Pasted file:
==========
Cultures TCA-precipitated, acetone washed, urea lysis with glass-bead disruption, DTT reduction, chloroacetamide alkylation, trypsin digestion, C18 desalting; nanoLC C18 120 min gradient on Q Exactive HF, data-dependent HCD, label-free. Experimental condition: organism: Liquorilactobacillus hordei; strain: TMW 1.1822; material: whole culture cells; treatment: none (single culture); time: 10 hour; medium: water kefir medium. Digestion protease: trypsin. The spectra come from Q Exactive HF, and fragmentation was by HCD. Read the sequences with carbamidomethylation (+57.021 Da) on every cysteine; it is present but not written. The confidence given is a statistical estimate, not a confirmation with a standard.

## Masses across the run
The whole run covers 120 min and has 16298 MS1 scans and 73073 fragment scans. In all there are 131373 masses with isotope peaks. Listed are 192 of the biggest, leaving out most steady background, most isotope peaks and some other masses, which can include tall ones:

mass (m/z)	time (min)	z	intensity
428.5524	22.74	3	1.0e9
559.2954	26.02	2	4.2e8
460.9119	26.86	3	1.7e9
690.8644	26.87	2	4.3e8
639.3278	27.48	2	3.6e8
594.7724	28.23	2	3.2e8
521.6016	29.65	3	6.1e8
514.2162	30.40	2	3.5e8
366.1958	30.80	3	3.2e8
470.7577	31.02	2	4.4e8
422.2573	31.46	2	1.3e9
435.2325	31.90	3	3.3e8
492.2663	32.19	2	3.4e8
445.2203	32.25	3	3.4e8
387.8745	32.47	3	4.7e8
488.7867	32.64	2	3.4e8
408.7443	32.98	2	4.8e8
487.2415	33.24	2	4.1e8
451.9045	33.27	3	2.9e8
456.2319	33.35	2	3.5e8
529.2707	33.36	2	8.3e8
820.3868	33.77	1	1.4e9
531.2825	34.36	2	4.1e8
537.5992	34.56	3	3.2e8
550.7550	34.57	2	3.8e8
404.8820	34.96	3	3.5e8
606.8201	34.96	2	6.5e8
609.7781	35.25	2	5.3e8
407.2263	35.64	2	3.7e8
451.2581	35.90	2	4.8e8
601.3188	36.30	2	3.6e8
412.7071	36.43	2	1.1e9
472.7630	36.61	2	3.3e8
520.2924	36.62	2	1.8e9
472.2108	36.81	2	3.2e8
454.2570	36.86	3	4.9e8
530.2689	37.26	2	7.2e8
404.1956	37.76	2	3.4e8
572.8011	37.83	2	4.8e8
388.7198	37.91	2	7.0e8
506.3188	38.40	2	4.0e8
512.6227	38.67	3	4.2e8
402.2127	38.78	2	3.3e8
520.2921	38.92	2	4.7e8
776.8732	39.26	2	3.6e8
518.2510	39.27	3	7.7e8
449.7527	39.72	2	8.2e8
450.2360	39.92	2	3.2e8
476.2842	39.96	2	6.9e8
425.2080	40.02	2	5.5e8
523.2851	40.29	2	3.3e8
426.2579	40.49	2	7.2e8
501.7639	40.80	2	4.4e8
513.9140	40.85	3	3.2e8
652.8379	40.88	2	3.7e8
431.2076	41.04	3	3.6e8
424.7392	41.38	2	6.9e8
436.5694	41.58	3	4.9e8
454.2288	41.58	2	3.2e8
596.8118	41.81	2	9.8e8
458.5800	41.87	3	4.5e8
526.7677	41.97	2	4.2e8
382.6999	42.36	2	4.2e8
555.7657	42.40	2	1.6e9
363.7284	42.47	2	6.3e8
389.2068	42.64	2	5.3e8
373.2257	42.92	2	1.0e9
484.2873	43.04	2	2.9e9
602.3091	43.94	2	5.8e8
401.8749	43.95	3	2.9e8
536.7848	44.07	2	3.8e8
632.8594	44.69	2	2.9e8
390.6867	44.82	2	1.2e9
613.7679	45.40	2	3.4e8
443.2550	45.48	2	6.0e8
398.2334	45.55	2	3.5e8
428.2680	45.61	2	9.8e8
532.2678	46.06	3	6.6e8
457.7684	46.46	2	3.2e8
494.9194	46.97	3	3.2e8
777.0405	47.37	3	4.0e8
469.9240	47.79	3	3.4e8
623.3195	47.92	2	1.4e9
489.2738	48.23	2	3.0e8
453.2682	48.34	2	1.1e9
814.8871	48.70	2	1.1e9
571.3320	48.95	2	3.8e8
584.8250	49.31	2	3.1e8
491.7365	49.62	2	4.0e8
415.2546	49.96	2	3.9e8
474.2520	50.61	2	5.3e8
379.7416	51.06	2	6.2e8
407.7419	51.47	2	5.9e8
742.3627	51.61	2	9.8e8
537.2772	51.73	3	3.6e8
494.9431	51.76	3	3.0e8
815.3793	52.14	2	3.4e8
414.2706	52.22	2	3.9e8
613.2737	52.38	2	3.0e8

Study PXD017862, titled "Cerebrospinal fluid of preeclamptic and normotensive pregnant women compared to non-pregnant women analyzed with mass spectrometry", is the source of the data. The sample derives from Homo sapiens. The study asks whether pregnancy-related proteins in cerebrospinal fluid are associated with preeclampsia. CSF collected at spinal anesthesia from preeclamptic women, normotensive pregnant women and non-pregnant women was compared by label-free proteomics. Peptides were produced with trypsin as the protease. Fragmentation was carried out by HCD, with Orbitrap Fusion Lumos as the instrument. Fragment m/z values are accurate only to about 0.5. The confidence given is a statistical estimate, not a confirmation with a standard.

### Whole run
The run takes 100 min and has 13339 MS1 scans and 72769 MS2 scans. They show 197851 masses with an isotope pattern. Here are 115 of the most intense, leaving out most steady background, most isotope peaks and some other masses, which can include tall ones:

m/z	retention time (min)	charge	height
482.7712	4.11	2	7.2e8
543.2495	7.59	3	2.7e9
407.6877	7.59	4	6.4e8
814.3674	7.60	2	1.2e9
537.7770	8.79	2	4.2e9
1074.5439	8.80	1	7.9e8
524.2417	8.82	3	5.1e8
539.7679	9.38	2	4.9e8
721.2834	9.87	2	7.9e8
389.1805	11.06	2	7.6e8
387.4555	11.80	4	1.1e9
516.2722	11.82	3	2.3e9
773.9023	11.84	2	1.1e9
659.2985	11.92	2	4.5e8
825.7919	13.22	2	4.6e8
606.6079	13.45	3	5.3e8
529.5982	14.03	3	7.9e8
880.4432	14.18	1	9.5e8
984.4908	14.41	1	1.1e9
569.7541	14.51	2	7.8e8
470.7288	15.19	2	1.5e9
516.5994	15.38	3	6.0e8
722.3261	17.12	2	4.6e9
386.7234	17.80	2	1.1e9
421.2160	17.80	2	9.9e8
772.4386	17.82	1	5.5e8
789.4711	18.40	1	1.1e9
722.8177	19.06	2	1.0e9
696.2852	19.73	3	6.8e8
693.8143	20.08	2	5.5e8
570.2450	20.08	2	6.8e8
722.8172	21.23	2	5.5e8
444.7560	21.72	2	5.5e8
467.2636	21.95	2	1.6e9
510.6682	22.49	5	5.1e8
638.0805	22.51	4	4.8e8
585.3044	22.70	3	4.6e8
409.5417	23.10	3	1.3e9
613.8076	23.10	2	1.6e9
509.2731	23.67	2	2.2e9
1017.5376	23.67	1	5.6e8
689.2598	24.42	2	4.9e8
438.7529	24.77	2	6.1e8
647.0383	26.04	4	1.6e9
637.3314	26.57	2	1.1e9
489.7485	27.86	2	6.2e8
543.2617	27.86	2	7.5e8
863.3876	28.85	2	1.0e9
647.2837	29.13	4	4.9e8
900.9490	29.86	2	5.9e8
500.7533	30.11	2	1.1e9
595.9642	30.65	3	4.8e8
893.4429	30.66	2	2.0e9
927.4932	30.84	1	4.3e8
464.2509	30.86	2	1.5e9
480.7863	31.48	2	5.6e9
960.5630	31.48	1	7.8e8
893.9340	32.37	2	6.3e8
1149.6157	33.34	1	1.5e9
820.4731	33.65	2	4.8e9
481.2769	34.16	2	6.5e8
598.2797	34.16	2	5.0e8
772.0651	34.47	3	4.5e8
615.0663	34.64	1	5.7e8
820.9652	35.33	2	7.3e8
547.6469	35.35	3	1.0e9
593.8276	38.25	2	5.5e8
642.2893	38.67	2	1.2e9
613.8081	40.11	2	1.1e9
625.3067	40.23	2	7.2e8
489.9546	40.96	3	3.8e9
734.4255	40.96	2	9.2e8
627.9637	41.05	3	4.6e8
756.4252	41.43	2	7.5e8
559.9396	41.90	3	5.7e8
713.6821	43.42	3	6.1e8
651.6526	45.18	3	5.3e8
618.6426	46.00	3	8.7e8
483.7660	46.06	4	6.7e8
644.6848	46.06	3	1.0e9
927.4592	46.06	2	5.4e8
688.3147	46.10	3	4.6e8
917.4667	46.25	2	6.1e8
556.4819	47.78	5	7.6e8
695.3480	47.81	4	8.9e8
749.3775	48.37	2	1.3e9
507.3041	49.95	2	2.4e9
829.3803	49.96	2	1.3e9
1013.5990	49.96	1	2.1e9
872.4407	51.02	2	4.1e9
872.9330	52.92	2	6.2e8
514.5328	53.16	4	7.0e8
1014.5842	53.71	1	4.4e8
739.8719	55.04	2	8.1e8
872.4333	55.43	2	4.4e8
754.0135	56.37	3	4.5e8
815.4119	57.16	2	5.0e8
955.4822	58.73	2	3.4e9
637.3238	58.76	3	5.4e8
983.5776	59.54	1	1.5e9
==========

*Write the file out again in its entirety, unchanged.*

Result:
Cultures TCA-precipitated, acetone washed, urea lysis with glass-bead disruption, DTT reduction, chloroacetamide alkylation, trypsin digestion, C18 desalting; nanoLC C18 120 min gradient on Q Exactive HF, data-dependent HCD, label-free. Experimental condition: organism: Liquorilactobacillus hordei; strain: TMW 1.1822; material: whole culture cells; treatment: none (single culture); time: 10 hour; medium: water kefir medium. Digestion protease: trypsin. The spectra come from Q Exactive HF, and fragmentation was by HCD. Read the sequences with carbamidomethylation (+57.021 Da) on every cysteine; it is present but not written. The confidence given is a statistical estimate, not a confirmation with a standard.

## Masses across the run
The whole run covers 120 min and has 16298 MS1 scans and 73073 fragment scans. In all there are 131373 masses with isotope peaks. Listed are 192 of the biggest, leaving out most steady background, most isotope peaks and some other masses, which can include tall ones:

mass (m/z)	time (min)	z	intensity
428.5524	22.74	3	1.0e9
559.2954	26.02	2	4.2e8
460.9119	26.86	3	1.7e9
690.8644	26.87	2	4.3e8
639.3278	27.48	2	3.6e8
594.7724	28.23	2	3.2e8
521.6016	29.65	3	6.1e8
514.2162	30.40	2	3.5e8
366.1958	30.80	3	3.2e8
470.7577	31.02	2	4.4e8
422.2573	31.46	2	1.3e9
435.2325	31.90	3	3.3e8
492.2663	32.19	2	3.4e8
445.2203	32.25	3	3.4e8
387.8745	32.47	3	4.7e8
488.7867	32.64	2	3.4e8
408.7443	32.98	2	4.8e8
487.2415	33.24	2	4.1e8
451.9045	33.27	3	2.9e8
456.2319	33.35	2	3.5e8
529.2707	33.36	2	8.3e8
820.3868	33.77	1	1.4e9
531.2825	34.36	2	4.1e8
537.5992	34.56	3	3.2e8
550.7550	34.57	2	3.8e8
404.8820	34.96	3	3.5e8
606.8201	34.96	2	6.5e8
609.7781	35.25	2	5.3e8
407.2263	35.64	2	3.7e8
451.2581	35.90	2	4.8e8
601.3188	36.30	2	3.6e8
412.7071	36.43	2	1.1e9
472.7630	36.61	2	3.3e8
520.2924	36.62	2	1.8e9
472.2108	36.81	2	3.2e8
454.2570	36.86	3	4.9e8
530.2689	37.26	2	7.2e8
404.1956	37.76	2	3.4e8
572.8011	37.83	2	4.8e8
388.7198	37.91	2	7.0e8
506.3188	38.40	2	4.0e8
512.6227	38.67	3	4.2e8
402.2127	38.78	2	3.3e8
520.2921	38.92	2	4.7e8
776.8732	39.26	2	3.6e8
518.2510	39.27	3	7.7e8
449.7527	39.72	2	8.2e8
450.2360	39.92	2	3.2e8
476.2842	39.96	2	6.9e8
425.2080	40.02	2	5.5e8
523.2851	40.29	2	3.3e8
426.2579	40.49	2	7.2e8
501.7639	40.80	2	4.4e8
513.9140	40.85	3	3.2e8
652.8379	40.88	2	3.7e8
431.2076	41.04	3	3.6e8
424.7392	41.38	2	6.9e8
436.5694	41.58	3	4.9e8
454.2288	41.58	2	3.2e8
596.8118	41.81	2	9.8e8
458.5800	41.87	3	4.5e8
526.7677	41.97	2	4.2e8
382.6999	42.36	2	4.2e8
555.7657	42.40	2	1.6e9
363.7284	42.47	2	6.3e8
389.2068	42.64	2	5.3e8
373.2257	42.92	2	1.0e9
484.2873	43.04	2	2.9e9
602.3091	43.94	2	5.8e8
401.8749	43.95	3	2.9e8
536.7848	44.07	2	3.8e8
632.8594	44.69	2	2.9e8
390.6867	44.82	2	1.2e9
613.7679	45.40	2	3.4e8
443.2550	45.48	2	6.0e8
398.2334	45.55	2	3.5e8
428.2680	45.61	2	9.8e8
532.2678	46.06	3	6.6e8
457.7684	46.46	2	3.2e8
494.9194	46.97	3	3.2e8
777.0405	47.37	3	4.0e8
469.9240	47.79	3	3.4e8
623.3195	47.92	2	1.4e9
489.2738	48.23	2	3.0e8
453.2682	48.34	2	1.1e9
814.8871	48.70	2	1.1e9
571.3320	48.95	2	3.8e8
584.8250	49.31	2	3.1e8
491.7365	49.62	2	4.0e8
415.2546	49.96	2	3.9e8
474.2520	50.61	2	5.3e8
379.7416	51.06	2	6.2e8
407.7419	51.47	2	5.9e8
742.3627	51.61	2	9.8e8
537.2772	51.73	3	3.6e8
494.9431	51.76	3	3.0e8
815.3793	52.14	2	3.4e8
414.2706	52.22	2	3.9e8
613.2737	52.38	2	3.0e8

Study PXD017862, titled "Cerebrospinal fluid of preeclamptic and normotensive pregnant women compared to non-pregnant women analyzed with mass spectrometry", is the source of the data. The sample derives from Homo sapiens. The study asks whether pregnancy-related proteins in cerebrospinal fluid are associated with preeclampsia. CSF collected at spinal anesthesia from preeclamptic women, normotensive pregnant women and non-pregnant women was compared by label-free proteomics. Peptides were produced with trypsin as the protease. Fragmentation was carried out by HCD, with Orbitrap Fusion Lumos as the instrument. Fragment m/z values are accurate only to about 0.5. The confidence given is a statistical estimate, not a confirmation with a standard.

### Whole run
The run takes 100 min and has 13339 MS1 scans and 72769 MS2 scans. They show 197851 masses with an isotope pattern. Here are 115 of the most intense, leaving out most steady background, most isotope peaks and some other masses, which can include tall ones:

m/z	retention time (min)	charge	height
482.7712	4.11	2	7.2e8
543.2495	7.59	3	2.7e9
407.6877	7.59	4	6.4e8
814.3674	7.60	2	1.2e9
537.7770	8.79	2	4.2e9
1074.5439	8.80	1	7.9e8
524.2417	8.82	3	5.1e8
539.7679	9.38	2	4.9e8
721.2834	9.87	2	7.9e8
389.1805	11.06	2	7.6e8
387.4555	11.80	4	1.1e9
516.2722	11.82	3	2.3e9
773.9023	11.84	2	1.1e9
659.2985	11.92	2	4.5e8
825.7919	13.22	2	4.6e8
606.6079	13.45	3	5.3e8
529.5982	14.03	3	7.9e8
880.4432	14.18	1	9.5e8
984.4908	14.41	1	1.1e9
569.7541	14.51	2	7.8e8
470.7288	15.19	2	1.5e9
516.5994	15.38	3	6.0e8
722.3261	17.12	2	4.6e9
386.7234	17.80	2	1.1e9
421.2160	17.80	2	9.9e8
772.4386	17.82	1	5.5e8
789.4711	18.40	1	1.1e9
722.8177	19.06	2	1.0e9
696.2852	19.73	3	6.8e8
693.8143	20.08	2	5.5e8
570.2450	20.08	2	6.8e8
722.8172	21.23	2	5.5e8
444.7560	21.72	2	5.5e8
467.2636	21.95	2	1.6e9
510.6682	22.49	5	5.1e8
638.0805	22.51	4	4.8e8
585.3044	22.70	3	4.6e8
409.5417	23.10	3	1.3e9
613.8076	23.10	2	1.6e9
509.2731	23.67	2	2.2e9
1017.5376	23.67	1	5.6e8
689.2598	24.42	2	4.9e8
438.7529	24.77	2	6.1e8
647.0383	26.04	4	1.6e9
637.3314	26.57	2	1.1e9
489.7485	27.86	2	6.2e8
543.2617	27.86	2	7.5e8
863.3876	28.85	2	1.0e9
647.2837	29.13	4	4.9e8
900.9490	29.86	2	5.9e8
500.7533	30.11	2	1.1e9
595.9642	30.65	3	4.8e8
893.4429	30.66	2	2.0e9
927.4932	30.84	1	4.3e8
464.2509	30.86	2	1.5e9
480.7863	31.48	2	5.6e9
960.5630	31.48	1	7.8e8
893.9340	32.37	2	6.3e8
1149.6157	33.34	1	1.5e9
820.4731	33.65	2	4.8e9
481.2769	34.16	2	6.5e8
598.2797	34.16	2	5.0e8
772.0651	34.47	3	4.5e8
615.0663	34.64	1	5.7e8
820.9652	35.33	2	7.3e8
547.6469	35.35	3	1.0e9
593.8276	38.25	2	5.5e8
642.2893	38.67	2	1.2e9
613.8081	40.11	2	1.1e9
625.3067	40.23	2	7.2e8
489.9546	40.96	3	3.8e9
734.4255	40.96	2	9.2e8
627.9637	41.05	3	4.6e8
756.4252	41.43	2	7.5e8
559.9396	41.90	3	5.7e8
713.6821	43.42	3	6.1e8
651.6526	45.18	3	5.3e8
618.6426	46.00	3	8.7e8
483.7660	46.06	4	6.7e8
644.6848	46.06	3	1.0e9
927.4592	46.06	2	5.4e8
688.3147	46.10	3	4.6e8
917.4667	46.25	2	6.1e8
556.4819	47.78	5	7.6e8
695.3480	47.81	4	8.9e8
749.3775	48.37	2	1.3e9
507.3041	49.95	2	2.4e9
829.3803	49.96	2	1.3e9
1013.5990	49.96	1	2.1e9
872.4407	51.02	2	4.1e9
872.9330	52.92	2	6.2e8
514.5328	53.16	4	7.0e8
1014.5842	53.71	1	4.4e8
739.8719	55.04	2	8.1e8
872.4333	55.43	2	4.4e8
754.0135	56.37	3	4.5e8
815.4119	57.16	2	5.0e8
955.4822	58.73	2	3.4e9
637.3238	58.76	3	5.4e8
983.5776	59.54	1	1.5e9